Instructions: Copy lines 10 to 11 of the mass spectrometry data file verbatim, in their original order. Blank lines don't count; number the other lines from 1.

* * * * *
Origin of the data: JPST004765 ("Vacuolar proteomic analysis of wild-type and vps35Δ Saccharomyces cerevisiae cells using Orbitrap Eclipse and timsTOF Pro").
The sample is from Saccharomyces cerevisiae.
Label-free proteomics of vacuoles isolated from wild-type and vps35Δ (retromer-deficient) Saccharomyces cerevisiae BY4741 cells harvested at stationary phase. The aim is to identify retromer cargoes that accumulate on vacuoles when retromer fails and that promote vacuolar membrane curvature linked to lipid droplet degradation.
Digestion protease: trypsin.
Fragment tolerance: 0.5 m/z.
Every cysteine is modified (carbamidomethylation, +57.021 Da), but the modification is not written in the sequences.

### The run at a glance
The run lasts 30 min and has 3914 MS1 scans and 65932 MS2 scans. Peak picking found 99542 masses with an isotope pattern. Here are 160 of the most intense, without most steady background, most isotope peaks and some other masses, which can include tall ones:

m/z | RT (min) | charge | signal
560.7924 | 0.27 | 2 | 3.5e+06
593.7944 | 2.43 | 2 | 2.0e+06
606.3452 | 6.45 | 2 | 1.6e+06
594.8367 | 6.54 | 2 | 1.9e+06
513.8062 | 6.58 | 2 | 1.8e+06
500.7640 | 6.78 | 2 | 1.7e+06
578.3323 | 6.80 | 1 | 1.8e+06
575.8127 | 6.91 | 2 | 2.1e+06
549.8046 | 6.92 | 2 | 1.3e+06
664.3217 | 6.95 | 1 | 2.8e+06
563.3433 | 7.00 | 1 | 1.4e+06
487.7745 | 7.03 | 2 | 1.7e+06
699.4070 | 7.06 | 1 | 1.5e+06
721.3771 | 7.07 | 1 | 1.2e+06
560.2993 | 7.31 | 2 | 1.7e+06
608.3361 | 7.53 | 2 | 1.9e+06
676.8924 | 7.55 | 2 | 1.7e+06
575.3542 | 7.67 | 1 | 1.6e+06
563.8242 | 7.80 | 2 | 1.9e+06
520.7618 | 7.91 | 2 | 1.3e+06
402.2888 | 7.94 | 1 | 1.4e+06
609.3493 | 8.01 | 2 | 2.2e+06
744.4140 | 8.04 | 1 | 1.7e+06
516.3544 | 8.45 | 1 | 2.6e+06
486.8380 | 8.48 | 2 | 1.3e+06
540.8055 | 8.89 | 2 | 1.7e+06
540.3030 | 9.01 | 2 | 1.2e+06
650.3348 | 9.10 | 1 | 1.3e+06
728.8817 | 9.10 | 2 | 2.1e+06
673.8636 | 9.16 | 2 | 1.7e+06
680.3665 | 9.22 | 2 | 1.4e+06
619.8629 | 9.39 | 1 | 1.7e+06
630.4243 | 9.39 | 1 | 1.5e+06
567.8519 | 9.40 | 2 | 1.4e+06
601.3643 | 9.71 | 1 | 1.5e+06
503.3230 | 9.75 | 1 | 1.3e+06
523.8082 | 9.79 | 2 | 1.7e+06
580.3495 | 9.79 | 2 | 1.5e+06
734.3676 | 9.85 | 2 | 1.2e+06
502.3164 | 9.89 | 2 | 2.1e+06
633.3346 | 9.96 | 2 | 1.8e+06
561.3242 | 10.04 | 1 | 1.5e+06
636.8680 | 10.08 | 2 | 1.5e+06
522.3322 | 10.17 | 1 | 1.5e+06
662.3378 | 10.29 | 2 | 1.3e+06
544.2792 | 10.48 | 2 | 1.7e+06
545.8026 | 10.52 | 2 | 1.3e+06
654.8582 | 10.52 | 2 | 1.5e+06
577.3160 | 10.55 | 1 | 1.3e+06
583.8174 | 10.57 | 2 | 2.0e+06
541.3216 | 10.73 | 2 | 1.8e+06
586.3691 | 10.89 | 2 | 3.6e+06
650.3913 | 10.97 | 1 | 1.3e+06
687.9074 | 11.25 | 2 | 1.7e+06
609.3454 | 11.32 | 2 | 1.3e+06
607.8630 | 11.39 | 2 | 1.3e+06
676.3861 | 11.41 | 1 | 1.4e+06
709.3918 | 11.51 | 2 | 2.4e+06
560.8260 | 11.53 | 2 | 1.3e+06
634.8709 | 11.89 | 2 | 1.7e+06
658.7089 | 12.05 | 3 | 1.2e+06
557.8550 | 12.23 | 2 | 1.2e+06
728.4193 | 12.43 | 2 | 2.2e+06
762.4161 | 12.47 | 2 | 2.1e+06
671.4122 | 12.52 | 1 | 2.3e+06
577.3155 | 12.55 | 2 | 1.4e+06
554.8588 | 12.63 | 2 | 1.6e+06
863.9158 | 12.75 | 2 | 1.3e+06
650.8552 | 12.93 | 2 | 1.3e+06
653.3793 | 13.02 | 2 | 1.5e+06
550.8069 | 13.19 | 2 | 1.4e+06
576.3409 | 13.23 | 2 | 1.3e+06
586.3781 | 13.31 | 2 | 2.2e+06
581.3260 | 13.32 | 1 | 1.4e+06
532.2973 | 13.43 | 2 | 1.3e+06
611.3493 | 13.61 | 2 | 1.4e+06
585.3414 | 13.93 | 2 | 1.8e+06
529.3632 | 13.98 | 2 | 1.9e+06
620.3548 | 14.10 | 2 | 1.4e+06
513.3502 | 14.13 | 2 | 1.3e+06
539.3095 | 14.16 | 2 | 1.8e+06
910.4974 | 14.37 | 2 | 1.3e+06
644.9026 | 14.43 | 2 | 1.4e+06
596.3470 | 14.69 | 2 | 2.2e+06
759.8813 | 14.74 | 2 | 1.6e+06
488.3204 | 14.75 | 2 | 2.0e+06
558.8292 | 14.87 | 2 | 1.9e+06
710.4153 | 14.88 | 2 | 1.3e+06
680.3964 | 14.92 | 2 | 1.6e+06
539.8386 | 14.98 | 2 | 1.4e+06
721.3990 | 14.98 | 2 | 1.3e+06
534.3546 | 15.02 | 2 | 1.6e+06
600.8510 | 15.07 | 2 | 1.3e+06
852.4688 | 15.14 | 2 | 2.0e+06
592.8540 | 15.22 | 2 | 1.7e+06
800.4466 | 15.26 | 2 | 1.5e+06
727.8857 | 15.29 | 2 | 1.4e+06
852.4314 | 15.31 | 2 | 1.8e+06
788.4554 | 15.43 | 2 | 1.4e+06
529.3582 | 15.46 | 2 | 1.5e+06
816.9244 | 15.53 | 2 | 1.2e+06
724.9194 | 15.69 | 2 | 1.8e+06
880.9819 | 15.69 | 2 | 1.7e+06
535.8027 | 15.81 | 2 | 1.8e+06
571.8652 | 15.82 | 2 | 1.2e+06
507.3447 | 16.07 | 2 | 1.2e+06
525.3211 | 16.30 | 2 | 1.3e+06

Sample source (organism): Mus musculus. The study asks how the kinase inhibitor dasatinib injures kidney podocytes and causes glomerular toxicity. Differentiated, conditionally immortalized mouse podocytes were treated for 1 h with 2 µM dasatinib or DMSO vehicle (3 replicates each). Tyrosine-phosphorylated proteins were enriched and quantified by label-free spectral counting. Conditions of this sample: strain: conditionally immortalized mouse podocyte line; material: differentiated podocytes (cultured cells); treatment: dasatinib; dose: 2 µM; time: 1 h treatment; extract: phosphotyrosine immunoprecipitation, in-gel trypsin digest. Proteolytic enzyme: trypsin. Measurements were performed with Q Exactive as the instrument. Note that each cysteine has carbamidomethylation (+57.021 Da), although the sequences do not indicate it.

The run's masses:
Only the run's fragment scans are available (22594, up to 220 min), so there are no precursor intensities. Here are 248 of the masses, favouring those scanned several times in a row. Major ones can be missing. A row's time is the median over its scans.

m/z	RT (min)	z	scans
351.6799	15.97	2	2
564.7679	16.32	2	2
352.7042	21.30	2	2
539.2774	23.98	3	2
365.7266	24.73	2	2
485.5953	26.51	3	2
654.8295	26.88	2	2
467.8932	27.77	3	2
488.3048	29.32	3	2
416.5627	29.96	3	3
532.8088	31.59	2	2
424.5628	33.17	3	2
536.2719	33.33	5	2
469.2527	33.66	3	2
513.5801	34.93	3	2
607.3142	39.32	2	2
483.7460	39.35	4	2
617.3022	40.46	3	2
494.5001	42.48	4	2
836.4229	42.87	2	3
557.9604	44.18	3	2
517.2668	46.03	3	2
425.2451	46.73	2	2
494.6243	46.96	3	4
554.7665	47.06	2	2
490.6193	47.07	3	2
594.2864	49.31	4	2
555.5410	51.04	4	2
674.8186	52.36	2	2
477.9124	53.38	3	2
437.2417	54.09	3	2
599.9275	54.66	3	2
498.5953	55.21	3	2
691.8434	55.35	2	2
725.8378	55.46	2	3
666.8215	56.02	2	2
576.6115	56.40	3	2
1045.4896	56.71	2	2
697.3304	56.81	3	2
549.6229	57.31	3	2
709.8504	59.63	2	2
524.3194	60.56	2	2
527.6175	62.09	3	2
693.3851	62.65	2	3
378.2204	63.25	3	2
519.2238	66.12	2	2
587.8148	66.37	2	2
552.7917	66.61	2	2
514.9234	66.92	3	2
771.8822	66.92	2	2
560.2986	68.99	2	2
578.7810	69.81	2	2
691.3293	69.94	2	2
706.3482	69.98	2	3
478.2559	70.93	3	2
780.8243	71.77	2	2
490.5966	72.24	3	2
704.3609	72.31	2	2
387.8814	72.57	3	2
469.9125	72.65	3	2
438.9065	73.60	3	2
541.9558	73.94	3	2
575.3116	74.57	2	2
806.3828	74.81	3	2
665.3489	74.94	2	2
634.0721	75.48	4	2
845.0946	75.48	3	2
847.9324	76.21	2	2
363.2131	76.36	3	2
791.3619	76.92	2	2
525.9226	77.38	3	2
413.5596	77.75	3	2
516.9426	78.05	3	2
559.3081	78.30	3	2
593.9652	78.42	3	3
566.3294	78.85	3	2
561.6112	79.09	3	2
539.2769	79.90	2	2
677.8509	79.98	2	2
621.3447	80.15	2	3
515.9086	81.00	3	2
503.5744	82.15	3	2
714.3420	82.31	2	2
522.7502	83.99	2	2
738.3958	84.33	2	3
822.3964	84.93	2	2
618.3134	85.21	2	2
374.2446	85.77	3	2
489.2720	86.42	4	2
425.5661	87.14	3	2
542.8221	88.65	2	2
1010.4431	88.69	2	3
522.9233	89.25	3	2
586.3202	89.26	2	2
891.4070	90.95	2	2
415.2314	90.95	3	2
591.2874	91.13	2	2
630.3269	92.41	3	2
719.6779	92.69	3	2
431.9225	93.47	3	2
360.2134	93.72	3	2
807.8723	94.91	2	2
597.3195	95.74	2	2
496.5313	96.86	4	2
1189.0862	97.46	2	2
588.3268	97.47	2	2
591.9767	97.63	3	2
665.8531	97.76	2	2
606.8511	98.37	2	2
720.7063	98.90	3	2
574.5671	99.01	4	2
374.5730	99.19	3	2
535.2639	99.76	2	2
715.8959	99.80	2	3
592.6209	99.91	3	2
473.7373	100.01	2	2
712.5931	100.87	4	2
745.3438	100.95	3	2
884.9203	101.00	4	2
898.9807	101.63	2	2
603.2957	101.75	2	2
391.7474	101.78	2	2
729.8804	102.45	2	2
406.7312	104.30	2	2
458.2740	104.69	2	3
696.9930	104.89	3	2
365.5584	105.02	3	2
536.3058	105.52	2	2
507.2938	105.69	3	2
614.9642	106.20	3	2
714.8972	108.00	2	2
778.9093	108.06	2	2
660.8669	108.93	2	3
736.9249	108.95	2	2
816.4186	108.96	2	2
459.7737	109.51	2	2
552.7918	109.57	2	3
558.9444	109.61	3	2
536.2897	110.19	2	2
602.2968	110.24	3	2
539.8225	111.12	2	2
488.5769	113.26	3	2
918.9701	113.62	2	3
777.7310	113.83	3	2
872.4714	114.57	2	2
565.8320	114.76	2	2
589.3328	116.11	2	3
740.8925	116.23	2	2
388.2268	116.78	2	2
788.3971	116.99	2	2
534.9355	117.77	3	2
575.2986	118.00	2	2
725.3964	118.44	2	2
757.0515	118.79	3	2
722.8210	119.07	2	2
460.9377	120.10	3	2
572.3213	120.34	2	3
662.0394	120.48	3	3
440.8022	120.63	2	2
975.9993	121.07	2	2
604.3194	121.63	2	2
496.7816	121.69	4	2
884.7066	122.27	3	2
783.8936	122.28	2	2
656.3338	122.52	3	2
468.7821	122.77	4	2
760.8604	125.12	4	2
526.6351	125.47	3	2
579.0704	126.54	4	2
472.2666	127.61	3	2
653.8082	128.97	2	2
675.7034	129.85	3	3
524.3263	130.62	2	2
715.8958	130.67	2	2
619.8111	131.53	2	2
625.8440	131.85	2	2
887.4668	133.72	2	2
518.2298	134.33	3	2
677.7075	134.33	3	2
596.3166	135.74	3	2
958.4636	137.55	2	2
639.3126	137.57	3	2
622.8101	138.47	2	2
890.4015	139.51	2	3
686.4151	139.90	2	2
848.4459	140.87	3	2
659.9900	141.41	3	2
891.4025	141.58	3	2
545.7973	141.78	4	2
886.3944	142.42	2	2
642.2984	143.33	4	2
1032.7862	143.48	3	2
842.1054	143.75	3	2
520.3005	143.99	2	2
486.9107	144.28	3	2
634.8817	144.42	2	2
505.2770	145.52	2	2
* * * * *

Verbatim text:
560.7924 | 0.27 | 2 | 3.5e+06
593.7944 | 2.43 | 2 | 2.0e+06